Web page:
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Forum Post: A UNIFYING MESSAGE (for starters) from an Insider

Posted 7 years ago on Sept. 25, 2011, 9:01 a.m. EST by Insider (1)
This content is user submitted and not an official statement

According to the NYT article, there didn't seem to be a unified cause. Well, here's one from a knowledgable insider. INDICT WALL STREET EXECUTIVES WHO TESTIFIED AND LIED TO CONGRESS. Mike Taiibi of Rolling Stone magazine has documented these felonies in detail, yet Congress does nothing. If Roger Clemens is a target for lying about steroid use, WHY NOT WALL STREET EXECUTIVES who blatantly, smugly lied to Congress and the public. Some of you may consider me part of Wall Street, but I can tell you that many of "us" are just as fed up as all of you.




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[-] 1 points by voxanator (7) 7 years ago

Here's the worse part about the misuse of the Fed's repurchase window: The low-interest rate loans to banks, like Goldman Sachs, is supposed to fuel the economy by allowing banks to make loans to businesses, builders, and families. But the money is not being used by Goldman Sachs and others to lend money to stimulate the economy. What are the banks doing with the repo money when they are not loaning it back to the US Government at a higher rate of interest? They are using it to speculate in securities. This is why Goldman Sachs declared a loss for last quarter despite milking the taxpayers of millions of dollars in interest. In other words, the wealth of the country which should be stimulating our economy is going into a rat hole known as futures trading. . Money is disappearing because of bad bets. The economy is imploding. Unless the Fed and the banks start cooperating to lend money rather than use it to buy hedge positions that aren't hedges, that turn into lost money, we are heading for deflation and that means one thing: another Great Depression.

A march on Wall Street is long overdue. Mike Moneybags Bloomberg will do all he can to suppress it.

[-] 1 points by spk (2) 7 years ago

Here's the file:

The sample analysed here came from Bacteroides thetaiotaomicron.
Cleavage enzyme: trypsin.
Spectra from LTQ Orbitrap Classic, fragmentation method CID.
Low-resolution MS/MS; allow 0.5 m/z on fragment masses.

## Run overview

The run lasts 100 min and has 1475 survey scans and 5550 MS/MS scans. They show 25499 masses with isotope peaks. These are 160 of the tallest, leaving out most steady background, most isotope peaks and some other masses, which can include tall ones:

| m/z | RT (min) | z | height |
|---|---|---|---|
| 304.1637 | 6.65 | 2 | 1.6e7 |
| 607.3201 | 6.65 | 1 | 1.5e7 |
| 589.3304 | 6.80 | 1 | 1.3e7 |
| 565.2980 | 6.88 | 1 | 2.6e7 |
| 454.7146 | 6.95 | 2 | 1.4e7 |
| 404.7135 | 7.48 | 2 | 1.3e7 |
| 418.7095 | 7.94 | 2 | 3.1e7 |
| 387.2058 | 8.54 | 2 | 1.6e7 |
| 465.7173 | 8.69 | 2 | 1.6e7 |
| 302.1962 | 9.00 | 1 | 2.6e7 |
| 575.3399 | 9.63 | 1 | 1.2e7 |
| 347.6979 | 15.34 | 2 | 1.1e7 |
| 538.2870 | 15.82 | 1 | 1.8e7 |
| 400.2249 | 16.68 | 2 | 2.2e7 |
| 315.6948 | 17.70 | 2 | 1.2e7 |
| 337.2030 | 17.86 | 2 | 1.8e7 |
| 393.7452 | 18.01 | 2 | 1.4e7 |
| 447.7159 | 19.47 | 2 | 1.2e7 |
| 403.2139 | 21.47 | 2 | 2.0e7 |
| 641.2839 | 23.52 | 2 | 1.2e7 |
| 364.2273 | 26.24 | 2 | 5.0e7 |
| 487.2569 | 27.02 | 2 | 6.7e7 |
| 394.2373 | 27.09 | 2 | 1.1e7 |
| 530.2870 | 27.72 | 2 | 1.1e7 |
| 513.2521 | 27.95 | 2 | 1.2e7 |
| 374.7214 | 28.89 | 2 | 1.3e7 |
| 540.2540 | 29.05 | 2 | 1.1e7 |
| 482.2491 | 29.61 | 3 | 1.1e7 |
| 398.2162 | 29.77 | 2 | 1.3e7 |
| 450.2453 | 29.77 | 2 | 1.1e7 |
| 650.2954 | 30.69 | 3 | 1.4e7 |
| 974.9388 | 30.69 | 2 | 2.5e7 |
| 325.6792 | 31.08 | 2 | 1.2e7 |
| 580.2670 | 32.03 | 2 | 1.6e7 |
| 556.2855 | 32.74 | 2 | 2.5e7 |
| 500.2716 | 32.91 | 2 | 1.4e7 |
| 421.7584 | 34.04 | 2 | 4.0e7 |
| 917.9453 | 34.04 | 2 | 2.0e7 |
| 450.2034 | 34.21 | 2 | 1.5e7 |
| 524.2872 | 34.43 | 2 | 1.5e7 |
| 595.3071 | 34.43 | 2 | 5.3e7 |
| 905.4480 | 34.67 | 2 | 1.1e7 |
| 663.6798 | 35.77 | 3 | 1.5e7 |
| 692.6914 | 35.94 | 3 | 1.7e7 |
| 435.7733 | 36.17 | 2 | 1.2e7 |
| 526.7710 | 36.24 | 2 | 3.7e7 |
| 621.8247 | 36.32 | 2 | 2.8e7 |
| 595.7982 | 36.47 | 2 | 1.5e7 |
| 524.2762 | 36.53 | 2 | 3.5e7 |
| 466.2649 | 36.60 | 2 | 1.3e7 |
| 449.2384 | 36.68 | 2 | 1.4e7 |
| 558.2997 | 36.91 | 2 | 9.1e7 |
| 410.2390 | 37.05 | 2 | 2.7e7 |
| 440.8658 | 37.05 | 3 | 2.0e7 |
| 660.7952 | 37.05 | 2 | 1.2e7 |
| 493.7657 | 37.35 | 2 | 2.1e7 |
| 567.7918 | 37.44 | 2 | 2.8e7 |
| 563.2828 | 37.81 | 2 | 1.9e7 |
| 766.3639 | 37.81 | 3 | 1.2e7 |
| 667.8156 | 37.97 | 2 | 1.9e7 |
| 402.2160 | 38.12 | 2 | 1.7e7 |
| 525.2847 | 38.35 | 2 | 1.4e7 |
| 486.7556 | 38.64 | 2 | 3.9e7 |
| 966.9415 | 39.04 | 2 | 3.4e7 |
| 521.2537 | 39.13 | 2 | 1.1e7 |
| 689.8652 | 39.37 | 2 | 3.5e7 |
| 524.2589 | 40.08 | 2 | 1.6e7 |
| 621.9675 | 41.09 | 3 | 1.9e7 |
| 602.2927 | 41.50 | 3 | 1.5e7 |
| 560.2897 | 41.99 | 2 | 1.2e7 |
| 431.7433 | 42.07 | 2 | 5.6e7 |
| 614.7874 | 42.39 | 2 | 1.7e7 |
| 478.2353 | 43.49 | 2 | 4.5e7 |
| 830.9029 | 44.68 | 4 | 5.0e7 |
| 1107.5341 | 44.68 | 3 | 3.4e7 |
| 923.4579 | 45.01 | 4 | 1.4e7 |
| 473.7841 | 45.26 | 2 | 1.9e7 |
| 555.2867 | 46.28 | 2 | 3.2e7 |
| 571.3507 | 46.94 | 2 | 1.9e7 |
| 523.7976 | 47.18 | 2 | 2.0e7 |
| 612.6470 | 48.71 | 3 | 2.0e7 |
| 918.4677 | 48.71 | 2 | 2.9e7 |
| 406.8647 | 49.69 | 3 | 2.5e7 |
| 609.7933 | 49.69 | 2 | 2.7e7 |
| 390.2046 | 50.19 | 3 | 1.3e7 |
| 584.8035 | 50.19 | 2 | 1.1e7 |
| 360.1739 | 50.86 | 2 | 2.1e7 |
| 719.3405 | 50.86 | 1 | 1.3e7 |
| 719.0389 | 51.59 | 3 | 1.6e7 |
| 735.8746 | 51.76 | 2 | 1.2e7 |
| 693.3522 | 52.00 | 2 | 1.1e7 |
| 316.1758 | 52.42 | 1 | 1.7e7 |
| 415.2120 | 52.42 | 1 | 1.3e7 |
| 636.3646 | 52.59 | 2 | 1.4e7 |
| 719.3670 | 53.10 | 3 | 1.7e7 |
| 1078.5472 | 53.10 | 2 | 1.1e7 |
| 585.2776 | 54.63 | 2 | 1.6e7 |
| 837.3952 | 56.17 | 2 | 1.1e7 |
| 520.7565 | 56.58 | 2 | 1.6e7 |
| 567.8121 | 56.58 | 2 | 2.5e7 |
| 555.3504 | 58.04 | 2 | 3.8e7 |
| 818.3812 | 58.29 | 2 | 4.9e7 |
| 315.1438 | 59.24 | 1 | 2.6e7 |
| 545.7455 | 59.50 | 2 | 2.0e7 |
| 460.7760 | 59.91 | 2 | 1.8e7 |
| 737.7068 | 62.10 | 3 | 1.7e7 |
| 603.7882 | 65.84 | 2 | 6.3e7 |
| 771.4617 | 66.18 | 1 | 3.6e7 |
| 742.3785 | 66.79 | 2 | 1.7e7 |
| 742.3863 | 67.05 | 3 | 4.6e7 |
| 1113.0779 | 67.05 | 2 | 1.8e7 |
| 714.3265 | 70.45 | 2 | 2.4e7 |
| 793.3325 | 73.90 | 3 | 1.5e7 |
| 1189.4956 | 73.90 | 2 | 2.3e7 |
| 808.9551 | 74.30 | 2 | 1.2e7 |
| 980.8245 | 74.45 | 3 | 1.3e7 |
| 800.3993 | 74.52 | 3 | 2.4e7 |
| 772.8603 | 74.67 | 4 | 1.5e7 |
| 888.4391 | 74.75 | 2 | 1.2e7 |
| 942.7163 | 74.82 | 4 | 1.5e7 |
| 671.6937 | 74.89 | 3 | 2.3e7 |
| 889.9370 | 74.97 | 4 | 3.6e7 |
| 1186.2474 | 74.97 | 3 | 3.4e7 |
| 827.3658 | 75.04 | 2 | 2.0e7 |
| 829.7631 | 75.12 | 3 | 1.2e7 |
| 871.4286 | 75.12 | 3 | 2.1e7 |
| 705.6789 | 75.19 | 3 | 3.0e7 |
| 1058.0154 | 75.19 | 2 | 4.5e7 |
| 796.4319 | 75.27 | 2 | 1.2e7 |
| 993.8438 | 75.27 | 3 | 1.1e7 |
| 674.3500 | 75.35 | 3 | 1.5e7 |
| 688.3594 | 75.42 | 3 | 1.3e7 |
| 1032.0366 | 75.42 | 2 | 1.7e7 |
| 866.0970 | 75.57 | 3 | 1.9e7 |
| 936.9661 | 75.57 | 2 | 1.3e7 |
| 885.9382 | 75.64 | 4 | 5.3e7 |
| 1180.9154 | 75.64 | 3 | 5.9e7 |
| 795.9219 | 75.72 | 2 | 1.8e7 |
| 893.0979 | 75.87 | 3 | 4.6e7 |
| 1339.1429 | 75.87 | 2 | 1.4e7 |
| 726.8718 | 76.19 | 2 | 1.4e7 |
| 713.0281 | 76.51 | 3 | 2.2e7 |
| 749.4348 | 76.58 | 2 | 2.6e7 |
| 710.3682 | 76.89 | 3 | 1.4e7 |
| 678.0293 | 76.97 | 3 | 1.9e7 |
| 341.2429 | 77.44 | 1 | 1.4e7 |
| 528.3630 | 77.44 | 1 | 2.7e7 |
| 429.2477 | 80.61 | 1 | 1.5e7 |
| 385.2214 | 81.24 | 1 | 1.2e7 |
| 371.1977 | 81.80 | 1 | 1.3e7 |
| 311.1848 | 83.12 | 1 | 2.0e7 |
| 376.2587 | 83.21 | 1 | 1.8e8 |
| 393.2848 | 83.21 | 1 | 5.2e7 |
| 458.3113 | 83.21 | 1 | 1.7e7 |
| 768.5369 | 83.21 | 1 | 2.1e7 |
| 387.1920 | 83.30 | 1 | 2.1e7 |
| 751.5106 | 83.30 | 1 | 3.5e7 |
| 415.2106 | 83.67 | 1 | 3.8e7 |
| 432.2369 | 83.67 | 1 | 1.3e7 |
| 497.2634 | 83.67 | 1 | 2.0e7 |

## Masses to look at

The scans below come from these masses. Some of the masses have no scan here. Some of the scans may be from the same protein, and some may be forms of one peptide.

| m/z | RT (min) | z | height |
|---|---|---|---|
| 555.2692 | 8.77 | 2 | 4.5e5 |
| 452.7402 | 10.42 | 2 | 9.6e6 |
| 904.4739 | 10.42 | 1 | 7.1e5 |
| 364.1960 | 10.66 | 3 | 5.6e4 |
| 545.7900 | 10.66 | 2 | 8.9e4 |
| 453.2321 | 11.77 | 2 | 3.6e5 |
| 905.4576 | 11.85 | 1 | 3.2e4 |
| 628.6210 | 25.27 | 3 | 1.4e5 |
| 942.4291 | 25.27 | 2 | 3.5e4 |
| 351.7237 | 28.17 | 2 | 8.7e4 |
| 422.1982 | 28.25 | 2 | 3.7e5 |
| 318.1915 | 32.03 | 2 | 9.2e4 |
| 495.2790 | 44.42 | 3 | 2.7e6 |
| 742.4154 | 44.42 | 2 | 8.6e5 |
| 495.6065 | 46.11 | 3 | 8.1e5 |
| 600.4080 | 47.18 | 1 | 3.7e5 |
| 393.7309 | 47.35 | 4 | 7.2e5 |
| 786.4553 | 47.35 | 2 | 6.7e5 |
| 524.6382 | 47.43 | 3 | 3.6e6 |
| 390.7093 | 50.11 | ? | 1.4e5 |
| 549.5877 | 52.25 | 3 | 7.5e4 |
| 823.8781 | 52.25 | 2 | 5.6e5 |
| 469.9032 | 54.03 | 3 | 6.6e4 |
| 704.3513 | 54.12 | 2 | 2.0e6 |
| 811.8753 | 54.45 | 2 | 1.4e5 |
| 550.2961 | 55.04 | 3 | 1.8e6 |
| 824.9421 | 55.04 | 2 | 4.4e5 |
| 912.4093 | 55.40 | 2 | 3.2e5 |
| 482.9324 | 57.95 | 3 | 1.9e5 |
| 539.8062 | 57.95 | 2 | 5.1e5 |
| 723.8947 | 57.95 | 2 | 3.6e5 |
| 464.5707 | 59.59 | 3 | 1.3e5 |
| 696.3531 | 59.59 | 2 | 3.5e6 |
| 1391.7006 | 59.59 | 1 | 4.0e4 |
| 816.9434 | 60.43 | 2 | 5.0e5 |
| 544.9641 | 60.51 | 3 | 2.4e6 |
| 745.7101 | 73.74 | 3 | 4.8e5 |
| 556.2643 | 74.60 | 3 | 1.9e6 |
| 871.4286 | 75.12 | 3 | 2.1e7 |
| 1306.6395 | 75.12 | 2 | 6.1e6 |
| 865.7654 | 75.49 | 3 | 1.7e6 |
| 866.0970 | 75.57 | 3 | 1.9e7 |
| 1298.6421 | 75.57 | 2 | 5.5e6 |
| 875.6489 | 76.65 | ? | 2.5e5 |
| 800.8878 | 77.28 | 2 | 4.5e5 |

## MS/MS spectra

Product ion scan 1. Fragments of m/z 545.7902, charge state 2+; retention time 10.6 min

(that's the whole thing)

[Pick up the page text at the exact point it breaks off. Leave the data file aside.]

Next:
The goal should not be narrow in scope. The time for policy minutiae is not now. The goal should be to unseat the oligarchy. That is the goal. Too many years of "moderating" our goals and our positions have led us to believe that change is incremental. Rather, we've been taught this by the "experts" and the people "in charge". Change is not realized through a slow, plodding incrementalism. Is an earthquake slow? Is a tornado incremental?

We are exactly as powerful as we think we are. The goal of the movement is to eradicate the corruption that has captured our democracy. The goal is to unseat the oligarchy.

[-] 1 points by revolutionmama (1) from Glendale, CA 7 years ago

Bring your message to the Square! Your voice is welcome. I don't think we need a single demand. I think we can rally around being the 99% who've seen the problems in our society manifest in our own lives in a variety of ways, so we have a variety of priorities and demands. But the fact remains that there is a common source of corruption that impacts us all and we are rallying around our opposition to that corruption. Your analysis of the corruption is valuable, please bring it to the Square!

[-] 1 points by sentientelechy (51) 7 years ago

The People v Goldman Sachs could well form the basis of a "people's prosecutor's" brief to a "Citizen's Grand Jury" organized in Liberty Plaza, before handing down some Citizen's Indictments.